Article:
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One of the questions of economics teaches you to ask is ‘compared to what?’ Someone might tell you that a job paying $10 an hour is bad, but any reasonable…
It was in March that top health officials recommended all states to shut down. In original reasoning, the shutdown was intended to delay the spread of Covid-19 so that states would not be overwhelmed. However, slowing down the spread turned to “completely eradicating COVID-19” and the lockdowns continued for months. And regardless of the number of cases each state had, shutdowns were recommended for every state. And with drastic lockdown measures, most states disrupted businesses, travel.
Lockdowns have come at a costly price. A lot of states saw businesses shutdown and unemployment skyrocket. However, according to some individuals, this was all necessary in order that the coronavirus be eradicated. According to some shutdown proponents, “choosing not to shut down would be choosing to sacrifice lives for the economy”.
With most states opened up, we can judge the truth in this statement. In the united states, seven states did not choose to lockdown. These are North Dakota, South Dakota, Nebraska, Iowa, Utah, Arkansas, and Wyoming. And an analysis from the American Institute of Economic Research (AIER) shows that when these states are compared to states that shut down, they come out on top. Not only did these states have some of the lowest Covid-19 death rates, but they also fared much better economically.
When it comes to death rates from the coronavirus states that stayed open are among the best performing states. According to Covid-19 data, Wyoming, Utah, South Dakota, and North Dakota are among the top ten states with the lowest COVID-19 deaths per 100,000 people. These numbers are a representation of a number of other factors and policies but they go to show that lockdowns did not greatly impact COVID-19 outcomes. In fact, states with the highest COVID-19 deaths per 100,000 people were among the ones with the most restrictive shutdown rules.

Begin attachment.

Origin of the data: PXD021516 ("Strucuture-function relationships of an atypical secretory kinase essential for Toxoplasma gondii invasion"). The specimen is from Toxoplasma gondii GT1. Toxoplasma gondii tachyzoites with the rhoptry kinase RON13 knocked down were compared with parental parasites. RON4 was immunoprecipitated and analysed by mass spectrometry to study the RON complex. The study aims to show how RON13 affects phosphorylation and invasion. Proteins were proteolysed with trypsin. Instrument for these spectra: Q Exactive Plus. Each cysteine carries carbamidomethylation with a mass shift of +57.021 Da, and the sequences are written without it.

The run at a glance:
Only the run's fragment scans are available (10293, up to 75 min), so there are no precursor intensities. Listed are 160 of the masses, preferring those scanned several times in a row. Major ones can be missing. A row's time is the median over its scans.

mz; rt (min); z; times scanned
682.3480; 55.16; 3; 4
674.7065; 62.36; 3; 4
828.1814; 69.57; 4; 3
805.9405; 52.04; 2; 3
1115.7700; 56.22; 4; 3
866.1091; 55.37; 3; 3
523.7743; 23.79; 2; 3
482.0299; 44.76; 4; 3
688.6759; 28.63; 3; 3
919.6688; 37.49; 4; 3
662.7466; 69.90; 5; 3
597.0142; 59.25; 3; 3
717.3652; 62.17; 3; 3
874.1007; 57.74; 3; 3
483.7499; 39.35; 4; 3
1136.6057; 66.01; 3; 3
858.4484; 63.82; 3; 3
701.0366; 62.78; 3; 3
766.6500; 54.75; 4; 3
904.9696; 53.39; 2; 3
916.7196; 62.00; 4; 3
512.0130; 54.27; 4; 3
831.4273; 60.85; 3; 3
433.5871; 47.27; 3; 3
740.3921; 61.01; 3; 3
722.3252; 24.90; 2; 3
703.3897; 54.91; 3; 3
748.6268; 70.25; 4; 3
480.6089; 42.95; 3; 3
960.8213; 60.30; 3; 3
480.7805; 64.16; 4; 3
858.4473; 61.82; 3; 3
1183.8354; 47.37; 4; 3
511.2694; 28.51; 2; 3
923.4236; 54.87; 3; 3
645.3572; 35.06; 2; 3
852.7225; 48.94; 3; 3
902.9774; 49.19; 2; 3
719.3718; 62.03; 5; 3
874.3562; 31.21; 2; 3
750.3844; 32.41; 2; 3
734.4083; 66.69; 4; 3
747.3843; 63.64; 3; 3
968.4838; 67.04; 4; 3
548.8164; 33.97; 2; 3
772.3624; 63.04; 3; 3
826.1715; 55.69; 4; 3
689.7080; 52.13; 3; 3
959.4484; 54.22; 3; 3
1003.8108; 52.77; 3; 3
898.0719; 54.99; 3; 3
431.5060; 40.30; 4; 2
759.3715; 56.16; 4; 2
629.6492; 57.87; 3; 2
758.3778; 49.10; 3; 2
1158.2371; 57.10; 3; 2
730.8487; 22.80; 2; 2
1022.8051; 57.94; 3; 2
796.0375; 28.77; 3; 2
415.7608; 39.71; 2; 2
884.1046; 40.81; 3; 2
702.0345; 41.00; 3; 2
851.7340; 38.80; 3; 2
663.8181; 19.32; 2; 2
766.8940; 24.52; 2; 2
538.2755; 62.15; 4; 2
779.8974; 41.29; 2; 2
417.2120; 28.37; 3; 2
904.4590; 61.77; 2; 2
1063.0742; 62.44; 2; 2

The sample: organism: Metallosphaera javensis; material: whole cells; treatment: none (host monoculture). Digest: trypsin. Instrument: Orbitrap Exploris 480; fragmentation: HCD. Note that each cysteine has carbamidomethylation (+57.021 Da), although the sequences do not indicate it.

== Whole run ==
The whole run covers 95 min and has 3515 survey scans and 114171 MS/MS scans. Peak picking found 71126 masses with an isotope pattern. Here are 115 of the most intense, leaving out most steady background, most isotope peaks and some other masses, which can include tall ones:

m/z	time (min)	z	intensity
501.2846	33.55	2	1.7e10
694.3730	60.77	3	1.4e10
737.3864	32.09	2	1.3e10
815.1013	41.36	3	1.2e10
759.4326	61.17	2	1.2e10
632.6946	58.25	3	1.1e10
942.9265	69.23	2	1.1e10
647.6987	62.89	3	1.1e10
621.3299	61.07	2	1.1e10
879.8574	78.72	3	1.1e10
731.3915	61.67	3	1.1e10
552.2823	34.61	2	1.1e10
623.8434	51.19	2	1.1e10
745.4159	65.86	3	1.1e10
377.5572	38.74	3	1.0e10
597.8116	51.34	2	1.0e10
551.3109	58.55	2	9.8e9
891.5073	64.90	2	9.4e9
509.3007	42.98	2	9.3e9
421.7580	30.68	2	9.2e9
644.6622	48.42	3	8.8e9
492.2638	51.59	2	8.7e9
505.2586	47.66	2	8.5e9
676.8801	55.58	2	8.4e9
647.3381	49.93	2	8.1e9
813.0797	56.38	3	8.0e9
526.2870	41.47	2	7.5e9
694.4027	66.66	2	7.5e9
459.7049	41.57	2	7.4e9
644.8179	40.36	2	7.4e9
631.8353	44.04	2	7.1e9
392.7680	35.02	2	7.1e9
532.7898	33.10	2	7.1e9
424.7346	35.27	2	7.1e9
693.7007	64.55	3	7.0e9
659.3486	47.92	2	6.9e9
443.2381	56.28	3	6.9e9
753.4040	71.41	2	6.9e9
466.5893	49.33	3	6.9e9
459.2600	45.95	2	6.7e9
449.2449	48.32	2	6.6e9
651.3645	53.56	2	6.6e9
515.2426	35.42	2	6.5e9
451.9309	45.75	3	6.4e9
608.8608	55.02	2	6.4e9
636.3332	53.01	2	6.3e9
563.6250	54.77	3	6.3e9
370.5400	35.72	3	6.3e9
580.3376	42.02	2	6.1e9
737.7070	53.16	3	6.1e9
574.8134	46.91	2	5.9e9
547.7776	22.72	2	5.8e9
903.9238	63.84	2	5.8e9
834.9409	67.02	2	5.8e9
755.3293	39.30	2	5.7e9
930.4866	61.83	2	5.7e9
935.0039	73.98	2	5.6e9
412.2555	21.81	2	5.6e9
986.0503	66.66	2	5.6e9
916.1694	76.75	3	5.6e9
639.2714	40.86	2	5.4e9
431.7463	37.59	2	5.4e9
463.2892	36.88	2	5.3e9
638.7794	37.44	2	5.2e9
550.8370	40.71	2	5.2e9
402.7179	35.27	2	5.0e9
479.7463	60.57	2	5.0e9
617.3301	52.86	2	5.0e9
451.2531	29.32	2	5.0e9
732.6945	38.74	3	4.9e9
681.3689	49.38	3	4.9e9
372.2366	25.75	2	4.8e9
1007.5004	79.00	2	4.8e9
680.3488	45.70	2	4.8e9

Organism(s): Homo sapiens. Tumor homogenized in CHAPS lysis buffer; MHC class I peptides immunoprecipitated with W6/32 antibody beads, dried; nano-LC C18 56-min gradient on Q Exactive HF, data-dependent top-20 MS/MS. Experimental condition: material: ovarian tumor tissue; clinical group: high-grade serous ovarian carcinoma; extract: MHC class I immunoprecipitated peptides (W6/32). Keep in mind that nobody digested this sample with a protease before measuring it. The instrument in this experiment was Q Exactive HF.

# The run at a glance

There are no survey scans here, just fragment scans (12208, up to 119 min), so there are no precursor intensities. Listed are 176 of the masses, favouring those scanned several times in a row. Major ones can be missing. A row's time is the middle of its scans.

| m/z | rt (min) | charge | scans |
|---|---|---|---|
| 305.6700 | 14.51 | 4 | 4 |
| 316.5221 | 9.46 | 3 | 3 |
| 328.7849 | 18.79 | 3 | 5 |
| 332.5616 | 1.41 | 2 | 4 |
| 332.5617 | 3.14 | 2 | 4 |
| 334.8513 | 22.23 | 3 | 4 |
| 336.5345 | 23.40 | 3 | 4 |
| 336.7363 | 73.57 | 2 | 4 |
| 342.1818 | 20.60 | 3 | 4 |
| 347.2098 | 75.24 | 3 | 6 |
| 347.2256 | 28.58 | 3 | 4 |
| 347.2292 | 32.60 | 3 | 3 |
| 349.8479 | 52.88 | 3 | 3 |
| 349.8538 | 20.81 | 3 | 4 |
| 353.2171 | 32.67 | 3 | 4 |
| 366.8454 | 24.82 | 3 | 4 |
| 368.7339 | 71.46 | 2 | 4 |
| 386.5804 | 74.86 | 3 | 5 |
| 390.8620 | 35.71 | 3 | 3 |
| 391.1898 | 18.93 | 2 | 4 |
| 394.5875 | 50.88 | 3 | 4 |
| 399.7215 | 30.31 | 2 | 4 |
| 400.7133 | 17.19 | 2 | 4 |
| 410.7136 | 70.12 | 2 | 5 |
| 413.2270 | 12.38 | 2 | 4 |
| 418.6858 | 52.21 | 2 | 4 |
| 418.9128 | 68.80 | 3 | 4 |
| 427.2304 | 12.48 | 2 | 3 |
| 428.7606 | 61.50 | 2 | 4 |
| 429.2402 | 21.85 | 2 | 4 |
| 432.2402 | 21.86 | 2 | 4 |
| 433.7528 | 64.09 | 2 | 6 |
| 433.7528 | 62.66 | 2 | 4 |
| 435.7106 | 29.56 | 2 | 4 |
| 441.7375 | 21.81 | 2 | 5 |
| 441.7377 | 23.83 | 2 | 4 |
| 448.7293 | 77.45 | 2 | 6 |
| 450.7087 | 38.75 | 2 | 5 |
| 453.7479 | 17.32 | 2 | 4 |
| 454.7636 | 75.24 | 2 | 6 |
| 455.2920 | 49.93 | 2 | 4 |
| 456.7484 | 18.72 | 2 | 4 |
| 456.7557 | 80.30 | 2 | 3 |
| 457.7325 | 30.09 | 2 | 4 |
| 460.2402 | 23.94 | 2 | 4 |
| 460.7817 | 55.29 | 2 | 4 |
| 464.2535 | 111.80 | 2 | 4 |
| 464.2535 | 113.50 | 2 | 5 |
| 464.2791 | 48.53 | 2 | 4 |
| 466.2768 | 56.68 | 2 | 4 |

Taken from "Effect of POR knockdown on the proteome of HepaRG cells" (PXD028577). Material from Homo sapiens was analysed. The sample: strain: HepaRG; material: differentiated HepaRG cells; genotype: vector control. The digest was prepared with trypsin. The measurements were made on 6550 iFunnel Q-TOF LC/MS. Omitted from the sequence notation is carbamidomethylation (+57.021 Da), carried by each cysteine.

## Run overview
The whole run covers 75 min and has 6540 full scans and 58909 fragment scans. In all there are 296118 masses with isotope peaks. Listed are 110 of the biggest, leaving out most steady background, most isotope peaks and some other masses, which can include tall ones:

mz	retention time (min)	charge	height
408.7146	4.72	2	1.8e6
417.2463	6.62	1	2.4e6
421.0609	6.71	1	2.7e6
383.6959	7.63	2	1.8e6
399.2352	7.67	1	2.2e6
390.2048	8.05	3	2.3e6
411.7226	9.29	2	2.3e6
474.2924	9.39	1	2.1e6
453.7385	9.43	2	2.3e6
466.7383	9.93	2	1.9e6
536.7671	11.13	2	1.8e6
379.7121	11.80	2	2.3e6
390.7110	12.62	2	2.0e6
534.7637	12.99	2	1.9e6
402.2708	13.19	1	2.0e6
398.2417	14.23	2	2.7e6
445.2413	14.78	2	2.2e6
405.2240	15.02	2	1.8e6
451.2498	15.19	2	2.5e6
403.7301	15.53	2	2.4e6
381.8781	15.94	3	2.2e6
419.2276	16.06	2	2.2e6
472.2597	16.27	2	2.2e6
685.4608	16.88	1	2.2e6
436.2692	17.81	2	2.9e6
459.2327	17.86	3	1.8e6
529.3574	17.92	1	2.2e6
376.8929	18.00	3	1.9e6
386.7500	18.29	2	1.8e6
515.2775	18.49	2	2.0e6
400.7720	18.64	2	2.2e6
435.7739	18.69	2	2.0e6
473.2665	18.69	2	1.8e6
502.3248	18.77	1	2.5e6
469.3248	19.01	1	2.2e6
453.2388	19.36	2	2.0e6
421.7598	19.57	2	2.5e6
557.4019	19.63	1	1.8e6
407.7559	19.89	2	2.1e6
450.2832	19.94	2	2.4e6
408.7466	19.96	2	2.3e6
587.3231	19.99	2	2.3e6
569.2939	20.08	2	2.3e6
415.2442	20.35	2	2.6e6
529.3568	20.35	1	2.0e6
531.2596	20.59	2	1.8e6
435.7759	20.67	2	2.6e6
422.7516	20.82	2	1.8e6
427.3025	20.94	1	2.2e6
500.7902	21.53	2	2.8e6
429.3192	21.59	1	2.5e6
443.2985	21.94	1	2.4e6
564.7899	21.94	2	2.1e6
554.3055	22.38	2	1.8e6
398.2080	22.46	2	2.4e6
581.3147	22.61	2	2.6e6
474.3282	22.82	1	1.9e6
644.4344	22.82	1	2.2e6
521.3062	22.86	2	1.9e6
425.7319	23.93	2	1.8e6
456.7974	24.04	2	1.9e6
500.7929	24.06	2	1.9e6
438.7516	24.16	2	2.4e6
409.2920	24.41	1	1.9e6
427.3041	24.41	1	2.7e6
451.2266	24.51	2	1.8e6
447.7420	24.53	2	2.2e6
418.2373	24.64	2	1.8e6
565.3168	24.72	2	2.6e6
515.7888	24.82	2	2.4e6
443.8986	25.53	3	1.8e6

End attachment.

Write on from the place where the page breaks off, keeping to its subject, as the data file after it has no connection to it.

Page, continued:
The same is true economically, as to be logically expected. As illustrated in the AIER article,
Alongside having a poor correlation with any sort of desirable health outcomes, states that avoided stay at home orders also fared far better economically than those that embraced them. Provided below are unemployment numbers from July 2019 and July 2020 from the Bureau of Labor Statistics. Despite COVID-19’s role in the decline of the fossil fuel industry which is a key component in states like North Dakota and Wyoming that didn’t issue stay at home orders, they still managed to maintain better employment rates than many states that did lock down.
The rest of the states that didn’t issue stay at home orders (Utah, South Dakota, Nebraska, Iowa, and Arkansas) fared just as well if not better than other states. In particular, Utah and Nebraska did extraordinarily well maintaining a 4.5% and 4.8% unemployment rate, respectively while keeping death rates low.
In contrast, pro-lockdown states like New York, California, and Massachusetts saw catastrophic unemployment numbers, 15.9%, 13.3%, and 16.1% respectively, alongside high COVID-19 death rates.
When compared to its neighboring states, Minnesota had the most restrictive shutdown rules. Yet Minnesota has fared worse compared to its neighboring states. Minnesota currently has the highest unemployment rate among the neighboring states. And Minnesota’s Covid-19 death rate is only slightly less than that of Iowa and more than that of its other three neighbors. This just goes to show how little effect the shutdown had on COVID-19 outcomes.